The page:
On 14 July 2019, in what used to be Janowa Dolina in today’s Ukraine, commemoration of the 76th anniversary of the Volhynian Genocide organised by the Embassy of the Republic of Poland took place. The Institute of National Remembrance was represented by Prof. Krzysztof Szwagrzyk, the Deputy President.
A Holy Mass in the Cathedral of Saint Apostles Peter and Paul, celebrated by diocese bishop Witalis Skomarowski, opened the event. Deputy President of the IPN, Prof. Krzysztof Szwagrzyk, Deputy Speaker of the Seym Małgorzata Gosiewska, Minister Andrzej Dera, Deputy Minister of Foreign Affairs, Marcin Przydacz, Ambassador of Poland to Ukraine, Bartosz Cichocki attended the mass. At 2 p.m it was followed by celebrations at the cross commemorating Poles from Janowa Dolina
Janowa Dolina in Volhynia was a model settlement of the 2nd Polish Republic, created to meet the needs of a working community. Located near a basalt mine, it boasted a spacious layout and offered its inhabitants all the facilities that labourers might require – a school, hospital, hotel and chapel.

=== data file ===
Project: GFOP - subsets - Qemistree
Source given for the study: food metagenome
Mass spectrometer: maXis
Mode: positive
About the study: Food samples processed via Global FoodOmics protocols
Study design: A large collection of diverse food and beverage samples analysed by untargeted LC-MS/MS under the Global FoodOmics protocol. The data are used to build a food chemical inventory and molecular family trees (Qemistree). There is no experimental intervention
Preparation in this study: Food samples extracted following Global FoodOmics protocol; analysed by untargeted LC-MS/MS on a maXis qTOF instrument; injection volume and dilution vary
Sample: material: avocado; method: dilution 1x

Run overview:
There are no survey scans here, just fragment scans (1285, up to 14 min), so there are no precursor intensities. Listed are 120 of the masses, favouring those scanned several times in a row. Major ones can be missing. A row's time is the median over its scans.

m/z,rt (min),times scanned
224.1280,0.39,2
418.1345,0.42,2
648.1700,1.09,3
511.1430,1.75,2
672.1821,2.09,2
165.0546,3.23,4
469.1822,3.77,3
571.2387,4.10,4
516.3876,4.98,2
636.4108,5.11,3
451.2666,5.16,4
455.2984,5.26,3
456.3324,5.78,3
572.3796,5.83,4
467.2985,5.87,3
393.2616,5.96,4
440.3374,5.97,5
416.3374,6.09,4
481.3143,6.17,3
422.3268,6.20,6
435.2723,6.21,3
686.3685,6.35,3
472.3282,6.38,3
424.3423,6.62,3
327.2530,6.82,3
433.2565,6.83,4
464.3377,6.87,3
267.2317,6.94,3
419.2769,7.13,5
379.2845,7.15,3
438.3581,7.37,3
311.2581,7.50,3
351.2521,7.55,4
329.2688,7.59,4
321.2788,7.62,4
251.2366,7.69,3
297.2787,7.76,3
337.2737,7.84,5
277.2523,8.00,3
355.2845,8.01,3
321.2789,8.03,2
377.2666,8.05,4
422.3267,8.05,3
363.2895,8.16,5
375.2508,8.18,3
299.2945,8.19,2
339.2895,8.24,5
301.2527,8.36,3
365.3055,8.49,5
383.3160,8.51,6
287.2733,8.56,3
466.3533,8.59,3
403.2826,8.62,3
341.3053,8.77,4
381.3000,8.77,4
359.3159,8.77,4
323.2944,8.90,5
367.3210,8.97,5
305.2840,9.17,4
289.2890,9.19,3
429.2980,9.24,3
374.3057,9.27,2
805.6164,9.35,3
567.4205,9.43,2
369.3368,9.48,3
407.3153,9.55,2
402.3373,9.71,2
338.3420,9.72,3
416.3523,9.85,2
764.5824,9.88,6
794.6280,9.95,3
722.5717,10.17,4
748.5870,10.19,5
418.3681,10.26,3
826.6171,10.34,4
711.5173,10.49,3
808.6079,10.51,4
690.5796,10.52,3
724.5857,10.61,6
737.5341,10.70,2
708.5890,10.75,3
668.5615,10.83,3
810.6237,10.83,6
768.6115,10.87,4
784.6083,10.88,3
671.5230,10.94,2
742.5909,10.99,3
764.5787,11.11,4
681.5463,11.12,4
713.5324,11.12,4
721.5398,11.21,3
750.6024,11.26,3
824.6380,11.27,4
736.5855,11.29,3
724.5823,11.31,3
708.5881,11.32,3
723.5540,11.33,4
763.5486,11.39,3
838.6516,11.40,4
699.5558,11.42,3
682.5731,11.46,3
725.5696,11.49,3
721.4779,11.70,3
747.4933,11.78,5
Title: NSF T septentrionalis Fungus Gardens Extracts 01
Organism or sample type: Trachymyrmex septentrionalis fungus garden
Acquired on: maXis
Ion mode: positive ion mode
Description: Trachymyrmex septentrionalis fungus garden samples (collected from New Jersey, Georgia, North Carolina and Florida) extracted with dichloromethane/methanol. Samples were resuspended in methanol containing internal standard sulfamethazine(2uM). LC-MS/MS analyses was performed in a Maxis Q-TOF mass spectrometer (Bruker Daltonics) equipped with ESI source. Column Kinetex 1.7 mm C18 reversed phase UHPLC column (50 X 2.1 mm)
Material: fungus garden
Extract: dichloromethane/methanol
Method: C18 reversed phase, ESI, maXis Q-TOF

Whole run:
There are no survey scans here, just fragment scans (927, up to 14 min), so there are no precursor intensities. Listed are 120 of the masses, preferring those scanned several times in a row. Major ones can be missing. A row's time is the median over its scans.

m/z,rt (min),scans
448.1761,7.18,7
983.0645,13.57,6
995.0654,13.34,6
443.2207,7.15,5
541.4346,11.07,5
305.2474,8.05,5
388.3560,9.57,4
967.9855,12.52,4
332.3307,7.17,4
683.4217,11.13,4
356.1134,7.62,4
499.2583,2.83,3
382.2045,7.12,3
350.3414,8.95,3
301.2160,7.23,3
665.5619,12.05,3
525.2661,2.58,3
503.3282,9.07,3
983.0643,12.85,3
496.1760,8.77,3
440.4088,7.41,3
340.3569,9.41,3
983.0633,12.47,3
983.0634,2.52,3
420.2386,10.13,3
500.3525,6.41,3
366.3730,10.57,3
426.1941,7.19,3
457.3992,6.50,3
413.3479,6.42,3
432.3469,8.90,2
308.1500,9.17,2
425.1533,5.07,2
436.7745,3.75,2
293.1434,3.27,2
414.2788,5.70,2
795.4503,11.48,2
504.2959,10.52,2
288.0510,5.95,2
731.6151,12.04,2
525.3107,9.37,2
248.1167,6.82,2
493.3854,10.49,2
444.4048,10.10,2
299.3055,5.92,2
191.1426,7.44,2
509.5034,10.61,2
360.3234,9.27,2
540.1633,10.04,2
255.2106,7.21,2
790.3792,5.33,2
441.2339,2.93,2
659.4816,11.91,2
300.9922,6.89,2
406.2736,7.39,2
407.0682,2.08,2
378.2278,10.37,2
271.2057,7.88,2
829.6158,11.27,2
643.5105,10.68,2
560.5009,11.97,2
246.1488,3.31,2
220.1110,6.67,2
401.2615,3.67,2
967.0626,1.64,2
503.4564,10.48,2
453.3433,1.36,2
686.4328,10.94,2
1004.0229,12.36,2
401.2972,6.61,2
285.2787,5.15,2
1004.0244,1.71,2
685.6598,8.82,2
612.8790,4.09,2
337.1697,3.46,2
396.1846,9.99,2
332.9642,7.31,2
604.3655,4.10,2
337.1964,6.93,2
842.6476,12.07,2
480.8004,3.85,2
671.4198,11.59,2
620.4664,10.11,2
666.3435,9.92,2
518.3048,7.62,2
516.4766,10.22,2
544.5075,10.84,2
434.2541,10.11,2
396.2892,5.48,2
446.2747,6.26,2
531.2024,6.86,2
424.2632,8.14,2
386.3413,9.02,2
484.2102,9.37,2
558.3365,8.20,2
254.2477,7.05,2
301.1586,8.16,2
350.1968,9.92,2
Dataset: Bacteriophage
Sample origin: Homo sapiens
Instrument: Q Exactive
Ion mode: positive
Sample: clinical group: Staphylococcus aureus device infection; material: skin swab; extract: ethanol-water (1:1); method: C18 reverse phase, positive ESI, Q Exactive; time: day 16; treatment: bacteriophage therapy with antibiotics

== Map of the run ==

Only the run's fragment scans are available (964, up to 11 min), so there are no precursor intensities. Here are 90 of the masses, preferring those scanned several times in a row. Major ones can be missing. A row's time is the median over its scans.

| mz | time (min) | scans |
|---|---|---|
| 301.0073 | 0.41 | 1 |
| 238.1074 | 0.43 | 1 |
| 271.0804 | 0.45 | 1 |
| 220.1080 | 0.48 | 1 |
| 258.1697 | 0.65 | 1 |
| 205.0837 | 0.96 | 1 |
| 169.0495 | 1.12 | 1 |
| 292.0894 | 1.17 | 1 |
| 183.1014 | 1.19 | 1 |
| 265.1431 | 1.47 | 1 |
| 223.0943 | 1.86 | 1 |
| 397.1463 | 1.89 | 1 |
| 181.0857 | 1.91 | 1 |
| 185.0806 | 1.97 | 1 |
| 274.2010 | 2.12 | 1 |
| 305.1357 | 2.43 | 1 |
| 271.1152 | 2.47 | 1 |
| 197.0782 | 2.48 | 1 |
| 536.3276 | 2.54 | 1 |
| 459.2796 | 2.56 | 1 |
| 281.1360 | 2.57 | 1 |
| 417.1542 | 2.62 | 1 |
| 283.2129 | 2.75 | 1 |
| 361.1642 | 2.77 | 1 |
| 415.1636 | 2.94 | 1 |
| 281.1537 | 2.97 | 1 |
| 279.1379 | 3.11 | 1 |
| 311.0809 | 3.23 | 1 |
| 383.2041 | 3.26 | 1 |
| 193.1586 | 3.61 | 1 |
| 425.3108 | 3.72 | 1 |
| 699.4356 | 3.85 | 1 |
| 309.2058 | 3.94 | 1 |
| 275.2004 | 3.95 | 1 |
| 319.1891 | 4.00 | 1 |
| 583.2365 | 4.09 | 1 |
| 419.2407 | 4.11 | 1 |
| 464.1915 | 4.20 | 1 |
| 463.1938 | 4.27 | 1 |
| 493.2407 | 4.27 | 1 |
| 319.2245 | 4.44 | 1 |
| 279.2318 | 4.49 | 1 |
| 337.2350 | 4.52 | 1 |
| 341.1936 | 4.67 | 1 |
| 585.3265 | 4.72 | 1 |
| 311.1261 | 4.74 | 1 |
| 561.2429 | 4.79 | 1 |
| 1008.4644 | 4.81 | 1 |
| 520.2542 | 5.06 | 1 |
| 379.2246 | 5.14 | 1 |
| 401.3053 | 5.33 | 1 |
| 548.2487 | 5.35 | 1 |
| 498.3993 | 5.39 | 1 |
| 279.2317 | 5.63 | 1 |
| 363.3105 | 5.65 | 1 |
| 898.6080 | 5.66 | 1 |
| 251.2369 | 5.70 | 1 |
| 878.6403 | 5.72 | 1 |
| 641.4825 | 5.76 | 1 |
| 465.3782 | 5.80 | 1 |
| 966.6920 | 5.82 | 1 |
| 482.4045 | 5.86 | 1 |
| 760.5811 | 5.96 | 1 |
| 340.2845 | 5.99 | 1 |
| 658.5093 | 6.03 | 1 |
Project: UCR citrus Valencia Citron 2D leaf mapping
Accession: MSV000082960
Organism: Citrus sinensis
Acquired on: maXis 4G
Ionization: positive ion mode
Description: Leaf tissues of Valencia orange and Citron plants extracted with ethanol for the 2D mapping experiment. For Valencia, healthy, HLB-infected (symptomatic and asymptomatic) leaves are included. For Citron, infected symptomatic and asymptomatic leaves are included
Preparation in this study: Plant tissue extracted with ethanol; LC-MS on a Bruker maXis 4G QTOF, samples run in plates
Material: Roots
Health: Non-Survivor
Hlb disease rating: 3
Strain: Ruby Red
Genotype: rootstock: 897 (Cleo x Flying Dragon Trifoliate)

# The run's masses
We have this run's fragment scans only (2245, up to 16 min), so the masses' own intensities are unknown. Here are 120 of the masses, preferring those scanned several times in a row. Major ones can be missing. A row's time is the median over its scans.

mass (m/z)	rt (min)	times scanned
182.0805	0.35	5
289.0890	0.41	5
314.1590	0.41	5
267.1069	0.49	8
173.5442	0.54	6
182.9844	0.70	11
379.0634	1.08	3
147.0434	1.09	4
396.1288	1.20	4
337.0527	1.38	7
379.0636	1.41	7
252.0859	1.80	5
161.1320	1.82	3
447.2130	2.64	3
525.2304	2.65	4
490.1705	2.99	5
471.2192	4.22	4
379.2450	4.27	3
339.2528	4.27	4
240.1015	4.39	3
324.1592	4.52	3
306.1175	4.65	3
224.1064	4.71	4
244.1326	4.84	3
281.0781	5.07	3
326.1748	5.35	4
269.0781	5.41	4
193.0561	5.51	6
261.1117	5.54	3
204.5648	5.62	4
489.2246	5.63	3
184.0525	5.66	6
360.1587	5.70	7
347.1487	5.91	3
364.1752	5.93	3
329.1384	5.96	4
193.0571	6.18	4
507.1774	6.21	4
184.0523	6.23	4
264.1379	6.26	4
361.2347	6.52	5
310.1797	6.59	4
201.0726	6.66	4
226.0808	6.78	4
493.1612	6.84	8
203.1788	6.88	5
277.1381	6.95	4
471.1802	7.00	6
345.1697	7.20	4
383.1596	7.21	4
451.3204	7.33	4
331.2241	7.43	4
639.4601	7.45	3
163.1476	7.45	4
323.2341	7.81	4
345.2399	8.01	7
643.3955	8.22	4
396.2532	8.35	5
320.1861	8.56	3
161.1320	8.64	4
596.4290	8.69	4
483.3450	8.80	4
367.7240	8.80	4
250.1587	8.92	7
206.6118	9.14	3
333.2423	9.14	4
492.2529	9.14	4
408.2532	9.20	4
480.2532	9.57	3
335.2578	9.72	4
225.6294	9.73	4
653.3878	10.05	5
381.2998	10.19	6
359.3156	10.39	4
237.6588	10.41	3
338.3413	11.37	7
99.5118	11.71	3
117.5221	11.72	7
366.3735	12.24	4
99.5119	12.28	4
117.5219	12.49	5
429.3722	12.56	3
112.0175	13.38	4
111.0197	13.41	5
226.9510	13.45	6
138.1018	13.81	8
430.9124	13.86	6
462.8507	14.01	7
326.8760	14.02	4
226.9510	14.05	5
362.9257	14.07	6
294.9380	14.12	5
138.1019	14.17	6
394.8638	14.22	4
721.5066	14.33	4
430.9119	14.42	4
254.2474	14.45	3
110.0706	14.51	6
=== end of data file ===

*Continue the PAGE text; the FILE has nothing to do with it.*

During World War II Janowa Dolina became a shelter for terror-stricken Polish inhabitants of neighbouring settlements, fleeing from the pursuing Ukrainians. A few-man self-defence and a unit of Lithuanian or German soldiers stationed in the village gave hope of repelling any attack.
The worst happened on the night of 22 April 1943; UPA (Ukrainian Insurgent Army) units commanded by Iwan Łytwyńczuk ″Dubowy” (one of most notorious perpetrators of the Volhynia massacres), supported by local peasant mobs armed with axes, pitchforks and knives, surrounded the settlement and lashed out a vicious attack. The armed collaborator unit locked itself in the brick hotel building and only when faced with imminent personal danger did they commence firing at the attacking crowds. Meanwhile, the Poles were mercilessly shot, murdered with farming tools or burned alive in their wooden houses. The Ukrainians broke into the hospital and slaughtered its medical personnel and patients with axes. Very few Janowa Dolina inhabitants managed to defend themselves against overwhelming masses of assailants. The killing did not stop until the early hours of 23 April, when a German reconnaissance plane flew over the smouldering ruins.
In all, around 600 men, women and children of all ages were murdered in the night attack, whereas Ukrainian losses were 8 dead and a few wounded. The village of Janowa Dolina was for the most part razed to the ground.
The attack turned out to be the bloodiest episode of the Holy Week Anno Domini 1943. Today, in place of Janowa Dolina there is a poor village of Bazaltowe, which hardly resembles the big and modern workers’ settlement of the pre-war period. Where the parish church once stood, a basalt cross has been erected to commemorate murdered inhabitants.